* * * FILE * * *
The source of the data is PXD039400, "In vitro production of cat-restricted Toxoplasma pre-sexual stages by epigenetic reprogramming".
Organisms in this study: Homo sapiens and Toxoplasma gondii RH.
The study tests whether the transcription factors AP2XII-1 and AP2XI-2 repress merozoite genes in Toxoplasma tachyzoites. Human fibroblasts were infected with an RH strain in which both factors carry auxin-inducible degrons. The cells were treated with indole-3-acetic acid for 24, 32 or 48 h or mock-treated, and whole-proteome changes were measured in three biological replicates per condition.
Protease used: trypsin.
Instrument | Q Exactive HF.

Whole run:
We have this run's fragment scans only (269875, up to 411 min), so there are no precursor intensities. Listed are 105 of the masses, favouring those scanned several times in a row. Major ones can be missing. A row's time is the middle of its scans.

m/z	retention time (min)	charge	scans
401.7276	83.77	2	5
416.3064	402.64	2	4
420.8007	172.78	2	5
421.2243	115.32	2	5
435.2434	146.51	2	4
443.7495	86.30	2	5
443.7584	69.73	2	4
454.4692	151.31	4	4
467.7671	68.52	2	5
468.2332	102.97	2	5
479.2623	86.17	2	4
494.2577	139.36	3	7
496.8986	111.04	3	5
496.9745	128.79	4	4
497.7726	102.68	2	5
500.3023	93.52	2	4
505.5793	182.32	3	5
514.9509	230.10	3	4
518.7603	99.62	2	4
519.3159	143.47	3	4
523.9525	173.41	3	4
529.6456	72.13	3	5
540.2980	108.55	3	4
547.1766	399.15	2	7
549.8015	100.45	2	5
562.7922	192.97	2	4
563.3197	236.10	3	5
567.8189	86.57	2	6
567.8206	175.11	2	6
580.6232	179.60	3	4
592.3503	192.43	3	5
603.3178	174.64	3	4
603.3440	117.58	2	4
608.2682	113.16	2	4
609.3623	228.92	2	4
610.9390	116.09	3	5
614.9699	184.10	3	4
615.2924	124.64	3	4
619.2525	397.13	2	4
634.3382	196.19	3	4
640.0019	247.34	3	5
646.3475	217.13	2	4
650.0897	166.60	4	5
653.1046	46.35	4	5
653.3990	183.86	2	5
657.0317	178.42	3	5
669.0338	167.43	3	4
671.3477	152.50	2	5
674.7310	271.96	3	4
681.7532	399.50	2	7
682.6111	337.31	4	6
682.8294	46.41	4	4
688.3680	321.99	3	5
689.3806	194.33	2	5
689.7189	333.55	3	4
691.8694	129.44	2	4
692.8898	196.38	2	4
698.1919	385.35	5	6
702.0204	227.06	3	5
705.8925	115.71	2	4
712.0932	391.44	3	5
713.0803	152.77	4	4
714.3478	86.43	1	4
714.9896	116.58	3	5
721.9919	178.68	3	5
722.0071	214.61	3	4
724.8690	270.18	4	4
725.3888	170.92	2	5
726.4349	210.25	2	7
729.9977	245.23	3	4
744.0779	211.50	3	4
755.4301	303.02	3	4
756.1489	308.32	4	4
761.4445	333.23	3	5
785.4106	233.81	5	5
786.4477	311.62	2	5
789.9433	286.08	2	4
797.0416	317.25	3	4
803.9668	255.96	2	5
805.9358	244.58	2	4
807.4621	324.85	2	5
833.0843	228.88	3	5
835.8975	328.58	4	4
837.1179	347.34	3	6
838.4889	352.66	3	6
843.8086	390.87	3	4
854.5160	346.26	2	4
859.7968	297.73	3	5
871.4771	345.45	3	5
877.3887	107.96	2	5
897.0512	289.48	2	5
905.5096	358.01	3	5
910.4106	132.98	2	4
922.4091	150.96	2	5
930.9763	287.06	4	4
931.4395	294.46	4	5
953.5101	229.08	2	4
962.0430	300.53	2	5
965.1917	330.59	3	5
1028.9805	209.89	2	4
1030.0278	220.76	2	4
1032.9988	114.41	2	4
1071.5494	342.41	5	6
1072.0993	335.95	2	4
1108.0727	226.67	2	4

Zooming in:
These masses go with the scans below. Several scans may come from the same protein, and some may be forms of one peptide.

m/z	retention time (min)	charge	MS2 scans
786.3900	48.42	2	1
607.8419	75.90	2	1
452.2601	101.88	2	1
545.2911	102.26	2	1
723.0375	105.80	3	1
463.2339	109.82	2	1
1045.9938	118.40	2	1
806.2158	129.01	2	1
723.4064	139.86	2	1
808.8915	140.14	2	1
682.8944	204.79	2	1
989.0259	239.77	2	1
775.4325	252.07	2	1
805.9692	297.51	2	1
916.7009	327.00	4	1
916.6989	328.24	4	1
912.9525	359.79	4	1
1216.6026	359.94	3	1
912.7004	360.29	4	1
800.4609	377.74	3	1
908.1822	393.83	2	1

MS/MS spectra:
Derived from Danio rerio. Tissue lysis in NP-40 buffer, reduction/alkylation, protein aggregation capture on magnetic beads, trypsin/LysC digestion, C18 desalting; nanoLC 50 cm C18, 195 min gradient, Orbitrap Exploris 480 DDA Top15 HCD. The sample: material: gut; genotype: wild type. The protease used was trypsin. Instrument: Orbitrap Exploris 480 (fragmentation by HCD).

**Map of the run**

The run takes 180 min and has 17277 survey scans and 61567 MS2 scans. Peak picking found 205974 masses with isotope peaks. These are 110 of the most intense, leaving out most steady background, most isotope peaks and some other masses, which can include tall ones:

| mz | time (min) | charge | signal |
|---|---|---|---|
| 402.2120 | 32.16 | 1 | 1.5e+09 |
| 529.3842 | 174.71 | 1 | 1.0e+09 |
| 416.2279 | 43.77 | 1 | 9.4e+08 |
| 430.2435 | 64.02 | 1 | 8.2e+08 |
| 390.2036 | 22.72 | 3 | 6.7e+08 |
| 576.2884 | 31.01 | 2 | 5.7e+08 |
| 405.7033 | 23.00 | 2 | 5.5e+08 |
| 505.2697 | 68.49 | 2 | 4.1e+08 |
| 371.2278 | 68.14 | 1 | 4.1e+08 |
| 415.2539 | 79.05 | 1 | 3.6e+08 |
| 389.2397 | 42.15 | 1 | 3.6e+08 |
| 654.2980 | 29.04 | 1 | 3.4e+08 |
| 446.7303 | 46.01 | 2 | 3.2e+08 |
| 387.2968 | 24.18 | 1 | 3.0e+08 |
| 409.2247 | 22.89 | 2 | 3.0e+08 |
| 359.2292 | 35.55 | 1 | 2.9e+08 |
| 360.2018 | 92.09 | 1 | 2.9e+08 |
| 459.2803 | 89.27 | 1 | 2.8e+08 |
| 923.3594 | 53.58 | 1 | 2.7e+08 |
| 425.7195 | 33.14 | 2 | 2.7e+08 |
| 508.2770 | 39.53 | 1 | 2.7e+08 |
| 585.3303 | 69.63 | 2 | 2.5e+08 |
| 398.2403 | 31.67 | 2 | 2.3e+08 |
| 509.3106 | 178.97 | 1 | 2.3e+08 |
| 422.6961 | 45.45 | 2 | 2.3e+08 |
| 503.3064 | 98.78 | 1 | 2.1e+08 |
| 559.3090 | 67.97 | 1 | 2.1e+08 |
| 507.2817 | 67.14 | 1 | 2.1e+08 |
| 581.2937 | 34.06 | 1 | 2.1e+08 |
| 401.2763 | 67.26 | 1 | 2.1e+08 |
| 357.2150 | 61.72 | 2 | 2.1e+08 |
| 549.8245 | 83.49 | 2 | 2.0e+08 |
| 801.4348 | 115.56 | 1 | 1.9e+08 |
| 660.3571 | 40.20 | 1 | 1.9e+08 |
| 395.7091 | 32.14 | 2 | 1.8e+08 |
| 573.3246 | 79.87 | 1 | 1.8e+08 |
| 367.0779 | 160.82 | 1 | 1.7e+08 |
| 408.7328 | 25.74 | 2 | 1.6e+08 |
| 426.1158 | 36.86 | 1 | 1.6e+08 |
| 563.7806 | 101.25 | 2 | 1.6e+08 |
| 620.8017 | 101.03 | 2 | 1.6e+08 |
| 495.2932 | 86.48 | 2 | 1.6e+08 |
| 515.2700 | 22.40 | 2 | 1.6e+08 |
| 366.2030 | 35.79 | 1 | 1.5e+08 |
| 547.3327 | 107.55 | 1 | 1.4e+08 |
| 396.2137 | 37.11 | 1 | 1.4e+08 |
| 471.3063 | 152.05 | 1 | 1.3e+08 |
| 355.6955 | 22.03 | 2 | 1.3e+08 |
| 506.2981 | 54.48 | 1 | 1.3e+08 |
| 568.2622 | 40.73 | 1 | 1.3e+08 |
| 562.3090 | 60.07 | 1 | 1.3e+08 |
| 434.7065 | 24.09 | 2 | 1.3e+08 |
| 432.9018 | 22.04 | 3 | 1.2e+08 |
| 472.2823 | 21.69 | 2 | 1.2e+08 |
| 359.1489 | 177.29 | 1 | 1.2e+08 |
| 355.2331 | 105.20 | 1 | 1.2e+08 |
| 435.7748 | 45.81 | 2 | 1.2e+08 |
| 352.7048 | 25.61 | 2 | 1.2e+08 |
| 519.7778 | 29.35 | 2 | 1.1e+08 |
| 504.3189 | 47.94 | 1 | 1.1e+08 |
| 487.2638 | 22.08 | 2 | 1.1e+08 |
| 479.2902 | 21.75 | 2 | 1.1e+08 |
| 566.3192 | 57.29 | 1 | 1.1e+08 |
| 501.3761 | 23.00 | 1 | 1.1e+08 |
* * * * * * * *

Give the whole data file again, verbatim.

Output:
The source of the data is PXD039400, "In vitro production of cat-restricted Toxoplasma pre-sexual stages by epigenetic reprogramming".
Organisms in this study: Homo sapiens and Toxoplasma gondii RH.
The study tests whether the transcription factors AP2XII-1 and AP2XI-2 repress merozoite genes in Toxoplasma tachyzoites. Human fibroblasts were infected with an RH strain in which both factors carry auxin-inducible degrons. The cells were treated with indole-3-acetic acid for 24, 32 or 48 h or mock-treated, and whole-proteome changes were measured in three biological replicates per condition.
Protease used: trypsin.
Instrument | Q Exactive HF.

Whole run:
We have this run's fragment scans only (269875, up to 411 min), so there are no precursor intensities. Listed are 105 of the masses, favouring those scanned several times in a row. Major ones can be missing. A row's time is the middle of its scans.

m/z	retention time (min)	charge	scans
401.7276	83.77	2	5
416.3064	402.64	2	4
420.8007	172.78	2	5
421.2243	115.32	2	5
435.2434	146.51	2	4
443.7495	86.30	2	5
443.7584	69.73	2	4
454.4692	151.31	4	4
467.7671	68.52	2	5
468.2332	102.97	2	5
479.2623	86.17	2	4
494.2577	139.36	3	7
496.8986	111.04	3	5
496.9745	128.79	4	4
497.7726	102.68	2	5
500.3023	93.52	2	4
505.5793	182.32	3	5
514.9509	230.10	3	4
518.7603	99.62	2	4
519.3159	143.47	3	4
523.9525	173.41	3	4
529.6456	72.13	3	5
540.2980	108.55	3	4
547.1766	399.15	2	7
549.8015	100.45	2	5
562.7922	192.97	2	4
563.3197	236.10	3	5
567.8189	86.57	2	6
567.8206	175.11	2	6
580.6232	179.60	3	4
592.3503	192.43	3	5
603.3178	174.64	3	4
603.3440	117.58	2	4
608.2682	113.16	2	4
609.3623	228.92	2	4
610.9390	116.09	3	5
614.9699	184.10	3	4
615.2924	124.64	3	4
619.2525	397.13	2	4
634.3382	196.19	3	4
640.0019	247.34	3	5
646.3475	217.13	2	4
650.0897	166.60	4	5
653.1046	46.35	4	5
653.3990	183.86	2	5
657.0317	178.42	3	5
669.0338	167.43	3	4
671.3477	152.50	2	5
674.7310	271.96	3	4
681.7532	399.50	2	7
682.6111	337.31	4	6
682.8294	46.41	4	4
688.3680	321.99	3	5
689.3806	194.33	2	5
689.7189	333.55	3	4
691.8694	129.44	2	4
692.8898	196.38	2	4
698.1919	385.35	5	6
702.0204	227.06	3	5
705.8925	115.71	2	4
712.0932	391.44	3	5
713.0803	152.77	4	4
714.3478	86.43	1	4
714.9896	116.58	3	5
721.9919	178.68	3	5
722.0071	214.61	3	4
724.8690	270.18	4	4
725.3888	170.92	2	5
726.4349	210.25	2	7
729.9977	245.23	3	4
744.0779	211.50	3	4
755.4301	303.02	3	4
756.1489	308.32	4	4
761.4445	333.23	3	5
785.4106	233.81	5	5
786.4477	311.62	2	5
789.9433	286.08	2	4
797.0416	317.25	3	4
803.9668	255.96	2	5
805.9358	244.58	2	4
807.4621	324.85	2	5
833.0843	228.88	3	5
835.8975	328.58	4	4
837.1179	347.34	3	6
838.4889	352.66	3	6
843.8086	390.87	3	4
854.5160	346.26	2	4
859.7968	297.73	3	5
871.4771	345.45	3	5
877.3887	107.96	2	5
897.0512	289.48	2	5
905.5096	358.01	3	5
910.4106	132.98	2	4
922.4091	150.96	2	5
930.9763	287.06	4	4
931.4395	294.46	4	5
953.5101	229.08	2	4
962.0430	300.53	2	5
965.1917	330.59	3	5
1028.9805	209.89	2	4
1030.0278	220.76	2	4
1032.9988	114.41	2	4
1071.5494	342.41	5	6
1072.0993	335.95	2	4
1108.0727	226.67	2	4

Zooming in:
These masses go with the scans below. Several scans may come from the same protein, and some may be forms of one peptide.

m/z	retention time (min)	charge	MS2 scans
786.3900	48.42	2	1
607.8419	75.90	2	1
452.2601	101.88	2	1
545.2911	102.26	2	1
723.0375	105.80	3	1
463.2339	109.82	2	1
1045.9938	118.40	2	1
806.2158	129.01	2	1
723.4064	139.86	2	1
808.8915	140.14	2	1
682.8944	204.79	2	1
989.0259	239.77	2	1
775.4325	252.07	2	1
805.9692	297.51	2	1
916.7009	327.00	4	1
916.6989	328.24	4	1
912.9525	359.79	4	1
1216.6026	359.94	3	1
912.7004	360.29	4	1
800.4609	377.74	3	1
908.1822	393.83	2	1

MS/MS spectra:
Derived from Danio rerio. Tissue lysis in NP-40 buffer, reduction/alkylation, protein aggregation capture on magnetic beads, trypsin/LysC digestion, C18 desalting; nanoLC 50 cm C18, 195 min gradient, Orbitrap Exploris 480 DDA Top15 HCD. The sample: material: gut; genotype: wild type. The protease used was trypsin. Instrument: Orbitrap Exploris 480 (fragmentation by HCD).

**Map of the run**

The run takes 180 min and has 17277 survey scans and 61567 MS2 scans. Peak picking found 205974 masses with isotope peaks. These are 110 of the most intense, leaving out most steady background, most isotope peaks and some other masses, which can include tall ones:

| mz | time (min) | charge | signal |
|---|---|---|---|
| 402.2120 | 32.16 | 1 | 1.5e+09 |
| 529.3842 | 174.71 | 1 | 1.0e+09 |
| 416.2279 | 43.77 | 1 | 9.4e+08 |
| 430.2435 | 64.02 | 1 | 8.2e+08 |
| 390.2036 | 22.72 | 3 | 6.7e+08 |
| 576.2884 | 31.01 | 2 | 5.7e+08 |
| 405.7033 | 23.00 | 2 | 5.5e+08 |
| 505.2697 | 68.49 | 2 | 4.1e+08 |
| 371.2278 | 68.14 | 1 | 4.1e+08 |
| 415.2539 | 79.05 | 1 | 3.6e+08 |
| 389.2397 | 42.15 | 1 | 3.6e+08 |
| 654.2980 | 29.04 | 1 | 3.4e+08 |
| 446.7303 | 46.01 | 2 | 3.2e+08 |
| 387.2968 | 24.18 | 1 | 3.0e+08 |
| 409.2247 | 22.89 | 2 | 3.0e+08 |
| 359.2292 | 35.55 | 1 | 2.9e+08 |
| 360.2018 | 92.09 | 1 | 2.9e+08 |
| 459.2803 | 89.27 | 1 | 2.8e+08 |
| 923.3594 | 53.58 | 1 | 2.7e+08 |
| 425.7195 | 33.14 | 2 | 2.7e+08 |
| 508.2770 | 39.53 | 1 | 2.7e+08 |
| 585.3303 | 69.63 | 2 | 2.5e+08 |
| 398.2403 | 31.67 | 2 | 2.3e+08 |
| 509.3106 | 178.97 | 1 | 2.3e+08 |
| 422.6961 | 45.45 | 2 | 2.3e+08 |
| 503.3064 | 98.78 | 1 | 2.1e+08 |
| 559.3090 | 67.97 | 1 | 2.1e+08 |
| 507.2817 | 67.14 | 1 | 2.1e+08 |
| 581.2937 | 34.06 | 1 | 2.1e+08 |
| 401.2763 | 67.26 | 1 | 2.1e+08 |
| 357.2150 | 61.72 | 2 | 2.1e+08 |
| 549.8245 | 83.49 | 2 | 2.0e+08 |
| 801.4348 | 115.56 | 1 | 1.9e+08 |
| 660.3571 | 40.20 | 1 | 1.9e+08 |
| 395.7091 | 32.14 | 2 | 1.8e+08 |
| 573.3246 | 79.87 | 1 | 1.8e+08 |
| 367.0779 | 160.82 | 1 | 1.7e+08 |
| 408.7328 | 25.74 | 2 | 1.6e+08 |
| 426.1158 | 36.86 | 1 | 1.6e+08 |
| 563.7806 | 101.25 | 2 | 1.6e+08 |
| 620.8017 | 101.03 | 2 | 1.6e+08 |
| 495.2932 | 86.48 | 2 | 1.6e+08 |
| 515.2700 | 22.40 | 2 | 1.6e+08 |
| 366.2030 | 35.79 | 1 | 1.5e+08 |
| 547.3327 | 107.55 | 1 | 1.4e+08 |
| 396.2137 | 37.11 | 1 | 1.4e+08 |
| 471.3063 | 152.05 | 1 | 1.3e+08 |
| 355.6955 | 22.03 | 2 | 1.3e+08 |
| 506.2981 | 54.48 | 1 | 1.3e+08 |
| 568.2622 | 40.73 | 1 | 1.3e+08 |
| 562.3090 | 60.07 | 1 | 1.3e+08 |
| 434.7065 | 24.09 | 2 | 1.3e+08 |
| 432.9018 | 22.04 | 3 | 1.2e+08 |
| 472.2823 | 21.69 | 2 | 1.2e+08 |
| 359.1489 | 177.29 | 1 | 1.2e+08 |
| 355.2331 | 105.20 | 1 | 1.2e+08 |
| 435.7748 | 45.81 | 2 | 1.2e+08 |
| 352.7048 | 25.61 | 2 | 1.2e+08 |
| 519.7778 | 29.35 | 2 | 1.1e+08 |
| 504.3189 | 47.94 | 1 | 1.1e+08 |
| 487.2638 | 22.08 | 2 | 1.1e+08 |
| 479.2902 | 21.75 | 2 | 1.1e+08 |
| 566.3192 | 57.29 | 1 | 1.1e+08 |
| 501.3761 | 23.00 | 1 | 1.1e+08 |